- Size – The size of a sample case is like the length of the copy to advertise a product. The sample case, like the advertisement, must do a definite selling job. If a number of samples must be used — and if those samples are interesting — the sample case must be large. But if the salesman has to carry a big case he may be tempted to forget it. Don’t blame him for that. Big sample cases must be so good that the salesman is enthusiastic about them. Then he will use them in spite of their size.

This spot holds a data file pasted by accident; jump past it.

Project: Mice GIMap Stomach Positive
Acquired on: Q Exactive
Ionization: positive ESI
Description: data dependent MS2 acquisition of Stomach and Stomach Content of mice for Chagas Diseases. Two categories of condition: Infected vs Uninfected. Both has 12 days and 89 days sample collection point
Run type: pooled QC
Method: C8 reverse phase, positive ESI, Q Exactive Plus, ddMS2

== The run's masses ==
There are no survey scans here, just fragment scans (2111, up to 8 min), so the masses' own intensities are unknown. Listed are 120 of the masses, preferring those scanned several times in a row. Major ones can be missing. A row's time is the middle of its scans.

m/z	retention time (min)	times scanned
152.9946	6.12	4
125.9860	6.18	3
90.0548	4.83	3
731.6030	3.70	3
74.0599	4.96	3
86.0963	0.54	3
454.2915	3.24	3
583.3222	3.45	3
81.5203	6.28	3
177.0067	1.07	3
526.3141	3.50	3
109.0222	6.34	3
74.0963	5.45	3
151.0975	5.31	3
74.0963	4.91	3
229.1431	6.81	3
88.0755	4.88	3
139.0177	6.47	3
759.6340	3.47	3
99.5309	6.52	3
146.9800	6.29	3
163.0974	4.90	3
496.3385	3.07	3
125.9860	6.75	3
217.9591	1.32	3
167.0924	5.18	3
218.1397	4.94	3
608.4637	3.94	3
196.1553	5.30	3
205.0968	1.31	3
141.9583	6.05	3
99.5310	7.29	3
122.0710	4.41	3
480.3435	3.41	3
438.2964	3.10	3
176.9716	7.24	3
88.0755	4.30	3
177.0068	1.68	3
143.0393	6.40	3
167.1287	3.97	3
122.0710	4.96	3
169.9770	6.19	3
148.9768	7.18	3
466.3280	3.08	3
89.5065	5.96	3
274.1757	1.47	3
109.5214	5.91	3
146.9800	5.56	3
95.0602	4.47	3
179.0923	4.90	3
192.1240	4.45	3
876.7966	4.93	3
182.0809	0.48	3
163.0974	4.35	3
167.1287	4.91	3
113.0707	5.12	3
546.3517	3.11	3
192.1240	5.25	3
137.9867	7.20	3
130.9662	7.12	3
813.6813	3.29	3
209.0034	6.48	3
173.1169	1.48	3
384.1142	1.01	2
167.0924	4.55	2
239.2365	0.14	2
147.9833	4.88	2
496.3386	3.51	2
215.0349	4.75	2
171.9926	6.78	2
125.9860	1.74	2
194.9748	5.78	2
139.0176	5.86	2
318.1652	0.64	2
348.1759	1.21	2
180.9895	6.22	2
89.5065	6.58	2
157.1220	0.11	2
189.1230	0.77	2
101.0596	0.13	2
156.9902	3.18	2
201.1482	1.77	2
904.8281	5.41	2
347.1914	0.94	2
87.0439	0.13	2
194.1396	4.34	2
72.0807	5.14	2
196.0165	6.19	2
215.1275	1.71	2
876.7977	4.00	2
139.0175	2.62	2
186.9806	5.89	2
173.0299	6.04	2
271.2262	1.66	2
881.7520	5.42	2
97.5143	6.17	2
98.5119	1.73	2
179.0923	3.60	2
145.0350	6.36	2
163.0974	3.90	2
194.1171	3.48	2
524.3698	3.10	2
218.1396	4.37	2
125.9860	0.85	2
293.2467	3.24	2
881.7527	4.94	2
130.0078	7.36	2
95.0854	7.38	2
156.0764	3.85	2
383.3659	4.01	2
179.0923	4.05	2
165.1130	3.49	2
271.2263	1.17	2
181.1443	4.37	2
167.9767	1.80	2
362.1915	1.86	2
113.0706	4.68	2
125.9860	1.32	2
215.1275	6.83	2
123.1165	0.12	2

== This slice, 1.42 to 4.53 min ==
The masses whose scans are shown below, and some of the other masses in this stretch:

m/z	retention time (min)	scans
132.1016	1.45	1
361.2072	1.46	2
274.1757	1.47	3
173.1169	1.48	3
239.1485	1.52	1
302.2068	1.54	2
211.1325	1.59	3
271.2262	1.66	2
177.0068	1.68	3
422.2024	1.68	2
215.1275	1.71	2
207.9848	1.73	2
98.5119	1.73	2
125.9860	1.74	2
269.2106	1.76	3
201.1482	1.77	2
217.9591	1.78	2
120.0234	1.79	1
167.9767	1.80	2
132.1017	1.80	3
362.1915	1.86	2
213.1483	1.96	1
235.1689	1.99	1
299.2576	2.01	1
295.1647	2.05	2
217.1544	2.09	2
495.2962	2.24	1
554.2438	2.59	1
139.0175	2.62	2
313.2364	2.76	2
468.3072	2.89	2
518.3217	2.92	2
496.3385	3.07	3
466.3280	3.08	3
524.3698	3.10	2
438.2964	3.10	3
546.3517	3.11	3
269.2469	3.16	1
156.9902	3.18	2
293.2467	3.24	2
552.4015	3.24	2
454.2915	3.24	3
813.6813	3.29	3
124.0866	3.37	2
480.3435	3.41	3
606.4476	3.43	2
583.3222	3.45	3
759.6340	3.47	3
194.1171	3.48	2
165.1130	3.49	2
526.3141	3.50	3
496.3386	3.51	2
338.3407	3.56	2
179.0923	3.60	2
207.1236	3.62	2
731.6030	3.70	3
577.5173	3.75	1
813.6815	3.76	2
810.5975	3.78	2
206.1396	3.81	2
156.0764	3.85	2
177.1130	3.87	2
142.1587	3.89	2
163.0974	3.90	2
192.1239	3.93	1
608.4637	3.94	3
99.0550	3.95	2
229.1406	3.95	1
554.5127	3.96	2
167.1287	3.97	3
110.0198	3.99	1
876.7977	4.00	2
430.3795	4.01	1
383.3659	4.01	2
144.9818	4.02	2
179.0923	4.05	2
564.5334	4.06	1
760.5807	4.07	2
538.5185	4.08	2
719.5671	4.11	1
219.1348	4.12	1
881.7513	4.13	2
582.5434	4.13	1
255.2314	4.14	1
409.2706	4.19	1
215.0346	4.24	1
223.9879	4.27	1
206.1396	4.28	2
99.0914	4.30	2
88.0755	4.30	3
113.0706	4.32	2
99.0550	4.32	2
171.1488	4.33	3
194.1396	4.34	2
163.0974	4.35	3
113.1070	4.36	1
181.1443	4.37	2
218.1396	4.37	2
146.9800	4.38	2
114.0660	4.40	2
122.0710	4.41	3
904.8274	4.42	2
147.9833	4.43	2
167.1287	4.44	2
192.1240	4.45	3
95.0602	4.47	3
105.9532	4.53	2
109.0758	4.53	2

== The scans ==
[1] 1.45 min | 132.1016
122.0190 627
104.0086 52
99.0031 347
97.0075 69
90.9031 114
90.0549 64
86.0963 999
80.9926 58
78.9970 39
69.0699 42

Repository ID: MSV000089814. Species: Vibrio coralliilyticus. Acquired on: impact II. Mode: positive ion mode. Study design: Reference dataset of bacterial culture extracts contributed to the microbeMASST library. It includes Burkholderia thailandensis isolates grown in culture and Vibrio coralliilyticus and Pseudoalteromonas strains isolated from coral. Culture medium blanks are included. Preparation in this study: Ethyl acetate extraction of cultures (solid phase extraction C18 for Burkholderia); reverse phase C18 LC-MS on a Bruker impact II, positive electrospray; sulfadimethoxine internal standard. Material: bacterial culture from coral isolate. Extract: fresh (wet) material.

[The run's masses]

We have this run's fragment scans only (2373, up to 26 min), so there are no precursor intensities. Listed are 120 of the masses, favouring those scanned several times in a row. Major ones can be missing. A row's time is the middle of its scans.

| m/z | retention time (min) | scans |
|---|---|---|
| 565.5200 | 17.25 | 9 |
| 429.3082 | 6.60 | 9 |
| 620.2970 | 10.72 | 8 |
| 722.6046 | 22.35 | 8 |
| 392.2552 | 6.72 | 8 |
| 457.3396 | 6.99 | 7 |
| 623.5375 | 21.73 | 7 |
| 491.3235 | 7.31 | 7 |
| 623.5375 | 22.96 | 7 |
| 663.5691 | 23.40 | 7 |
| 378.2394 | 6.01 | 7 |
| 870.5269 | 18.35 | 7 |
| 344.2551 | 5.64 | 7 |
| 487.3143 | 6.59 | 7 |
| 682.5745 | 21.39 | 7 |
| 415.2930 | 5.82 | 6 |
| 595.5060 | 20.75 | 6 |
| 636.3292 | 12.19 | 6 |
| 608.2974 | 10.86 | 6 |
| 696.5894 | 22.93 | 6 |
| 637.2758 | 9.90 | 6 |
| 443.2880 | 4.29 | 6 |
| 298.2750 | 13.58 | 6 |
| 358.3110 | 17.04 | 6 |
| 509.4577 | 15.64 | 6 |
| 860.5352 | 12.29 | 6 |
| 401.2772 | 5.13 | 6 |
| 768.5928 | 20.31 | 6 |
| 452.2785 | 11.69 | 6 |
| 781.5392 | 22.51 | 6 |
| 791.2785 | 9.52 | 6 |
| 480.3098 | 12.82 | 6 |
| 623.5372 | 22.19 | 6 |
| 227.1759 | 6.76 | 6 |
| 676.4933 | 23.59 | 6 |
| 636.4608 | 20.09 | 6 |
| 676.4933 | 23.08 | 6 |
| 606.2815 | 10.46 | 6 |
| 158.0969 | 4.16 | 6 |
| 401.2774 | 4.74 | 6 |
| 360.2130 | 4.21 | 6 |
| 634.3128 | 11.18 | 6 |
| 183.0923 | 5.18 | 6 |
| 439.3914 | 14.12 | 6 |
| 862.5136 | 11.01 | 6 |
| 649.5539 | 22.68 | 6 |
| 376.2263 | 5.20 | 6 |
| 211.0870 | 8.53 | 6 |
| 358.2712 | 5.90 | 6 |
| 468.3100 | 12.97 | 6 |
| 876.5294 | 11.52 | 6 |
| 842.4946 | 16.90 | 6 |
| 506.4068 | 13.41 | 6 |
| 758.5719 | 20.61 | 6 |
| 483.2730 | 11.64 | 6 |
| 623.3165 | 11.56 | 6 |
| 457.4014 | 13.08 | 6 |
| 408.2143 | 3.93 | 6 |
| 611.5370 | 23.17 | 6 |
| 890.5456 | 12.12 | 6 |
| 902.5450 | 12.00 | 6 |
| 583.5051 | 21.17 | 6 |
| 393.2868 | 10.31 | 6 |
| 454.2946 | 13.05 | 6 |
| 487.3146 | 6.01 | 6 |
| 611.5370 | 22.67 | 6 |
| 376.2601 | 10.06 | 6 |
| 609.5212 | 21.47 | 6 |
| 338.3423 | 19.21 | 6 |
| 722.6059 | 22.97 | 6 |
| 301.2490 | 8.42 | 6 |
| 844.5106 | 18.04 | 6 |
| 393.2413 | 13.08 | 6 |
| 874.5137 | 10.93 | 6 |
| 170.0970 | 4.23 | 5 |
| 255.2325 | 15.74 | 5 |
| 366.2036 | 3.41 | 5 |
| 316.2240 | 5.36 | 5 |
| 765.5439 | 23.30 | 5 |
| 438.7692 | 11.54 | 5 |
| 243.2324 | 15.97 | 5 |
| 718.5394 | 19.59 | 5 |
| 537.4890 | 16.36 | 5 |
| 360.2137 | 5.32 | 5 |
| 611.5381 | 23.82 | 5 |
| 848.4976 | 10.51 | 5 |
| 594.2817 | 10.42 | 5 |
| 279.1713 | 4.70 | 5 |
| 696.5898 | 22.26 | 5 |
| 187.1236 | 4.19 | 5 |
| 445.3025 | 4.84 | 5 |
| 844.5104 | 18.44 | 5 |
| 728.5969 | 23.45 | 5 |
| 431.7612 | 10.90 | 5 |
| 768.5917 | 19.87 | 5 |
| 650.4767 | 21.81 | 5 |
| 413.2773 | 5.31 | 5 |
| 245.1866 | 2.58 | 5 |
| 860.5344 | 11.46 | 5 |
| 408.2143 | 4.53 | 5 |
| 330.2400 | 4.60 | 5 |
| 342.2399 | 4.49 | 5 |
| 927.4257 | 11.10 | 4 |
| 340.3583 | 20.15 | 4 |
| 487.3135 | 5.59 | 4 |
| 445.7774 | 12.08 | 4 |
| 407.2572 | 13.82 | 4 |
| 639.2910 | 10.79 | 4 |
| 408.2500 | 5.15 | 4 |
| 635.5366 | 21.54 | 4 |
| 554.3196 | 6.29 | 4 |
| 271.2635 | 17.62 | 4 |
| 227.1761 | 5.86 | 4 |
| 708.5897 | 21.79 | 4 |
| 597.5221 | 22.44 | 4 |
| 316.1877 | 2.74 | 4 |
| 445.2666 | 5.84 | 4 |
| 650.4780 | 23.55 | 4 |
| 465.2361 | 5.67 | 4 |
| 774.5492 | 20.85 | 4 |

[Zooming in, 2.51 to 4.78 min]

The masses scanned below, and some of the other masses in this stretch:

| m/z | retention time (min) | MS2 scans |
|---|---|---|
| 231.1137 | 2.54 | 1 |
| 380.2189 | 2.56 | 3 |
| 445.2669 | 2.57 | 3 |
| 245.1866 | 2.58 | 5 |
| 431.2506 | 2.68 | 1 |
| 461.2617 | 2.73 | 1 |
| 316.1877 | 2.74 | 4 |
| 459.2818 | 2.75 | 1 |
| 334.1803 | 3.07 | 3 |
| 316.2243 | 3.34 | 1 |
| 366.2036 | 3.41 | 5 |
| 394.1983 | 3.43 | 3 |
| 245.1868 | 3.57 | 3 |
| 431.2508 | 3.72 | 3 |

There is also the dealer to consider. A big sample case may make him feel that he will get hung up for a lot of time if the salesman once opens it. That is why a big sample case must enlist the salesman’s enthusiastic co- operation. What about the very small sample case? In extreme cases it may weigh only a few ounces and be carried in the side coat pocket. No bother at all. The salesman starts talking. Out comes the coat pocket sample case, opened in no time at all. Samples shown before the dealer has a chance to object. Theoretically this is the ideal sample case, but its creation is not always easy. It is a good goal to Aim at, although I know of one instance where the salesman reported that the sample case was so small and incomplete that dealers were not interested in it. Like an over brief, fragmentary piece of advertising copy, it failed either to interest or to convince. There are two more points about size: The sample case should fit easily under a Pullman berth. This points to a flattish case rather than to a square one. A flat case is also easier To carry. The arm hangs straight and naturally. A big, square case makes the arm go out at an unnatural angle. 2 . Order- In most sample stories the exhibits must be shown in a certain sequence, so it often pays to number them. This helps both buyer and seller; and when putting the samples back in the case in the right order. Samples of dissimilar size may appear to be less orderly, but they add interest through variety. One sales manager says that dissimilar sizes help orderliness. How? The compartments for the different samples are naturally different in size; only the right compartment will accommodate each sample; and the case cannot be packed in the wrong way. 3.Cleanliness – Plush catches dust; as do other rough surfaces also. Avoid too many corners or other dust catching features. The whole case should be easy to clean — perhaps with a damp cloth. Machine shop operatives or others who examine the samples may have dirty hands which smudge the paper labels on bottles. Shellac such surfaces. Then they can be cleaned easily. It should be possible to lift out with ease parts and exhibits for cleaning. Finally, don’t trust the salesman too much. Examine the sample case after every trip or two. (That shows the salesman that you think the case is important — but that’s a secondary point.) At examination time, clean the case, check for order, replace any broken or otherwise defective samples. 4. Quick Action – The ideal sample case is opened quickly. Opening one latch is quicker than opening two latches and unlocking a lock. The first, quick view the dealer gets should be interesting. Salesman should be able to take out the desired samples quickly. The first lot exhibited should summarize the story quickly and whet the dealer’s appetite for more. 5. The showman’s touch – It is good to have an arouser of curiosity. A watch salesman carried three antique watches; the dealer was interested in spite of himself. Color may play an important part. Brightly colour samples will catch the eye quicker than drab ones. Shiny metal surfaces are better than dull ones. That may be why so many automobile manufacturers show nickel- plated chassis at show time. 6. Sequence of displays – Arrange to show important displays first in order to get interest. Then show the less interesting ones: and then more of the interesting ones for a strong climax. 7. Following up the sample talk – Some sample cases also carry booklets which go over the same ground that was covered by the salesman. When the salesman finishes his talk he hands out a booklet which the dealer may read later to refresh his memory and “resell” himself on the goods. How shall we get our salesman to use the sample case? (1) Invite the salesmen to collaborate in making it. Have it meet their actual needs. Invite them to criticise and perfect the case as it approaches what seems to be its ultimate form. (2) Advertise the sample case. Let dealers know, through business paper advertisements or direct, personal letter, that the salesman now has a real sample story along lines that will interest him. Or send post cards to dealers telling them to ask the sales- man some question which can be answered best by opening the case. (3) Make salesman report on what use he has made of the sample case. Perhaps he may be asked to tell in each report call whether he showed the sample case and what effect it had. (4) Change samples from time to time. After a few rounds with the sample case, it may become a bore both salesman and dealer. Periodical changes should be provided to keep interest alive. One company has three different kinds of sample cases. These are rotated among different groups of salesmen. During the year each salesman has three different sample cases to exhibit. (5) Be sure to circulate among the salesmen any instances of particularly effective use made of the sample case by their fellows. (6) First and last make the sample case obviously useful. It ought to be a self-seller as far as the salesman is concerned. The man who gets it up should himself go out on the road and test it against several types of dealers. He ought to know from field experience that it will work before he orders one of the cases for every salesman.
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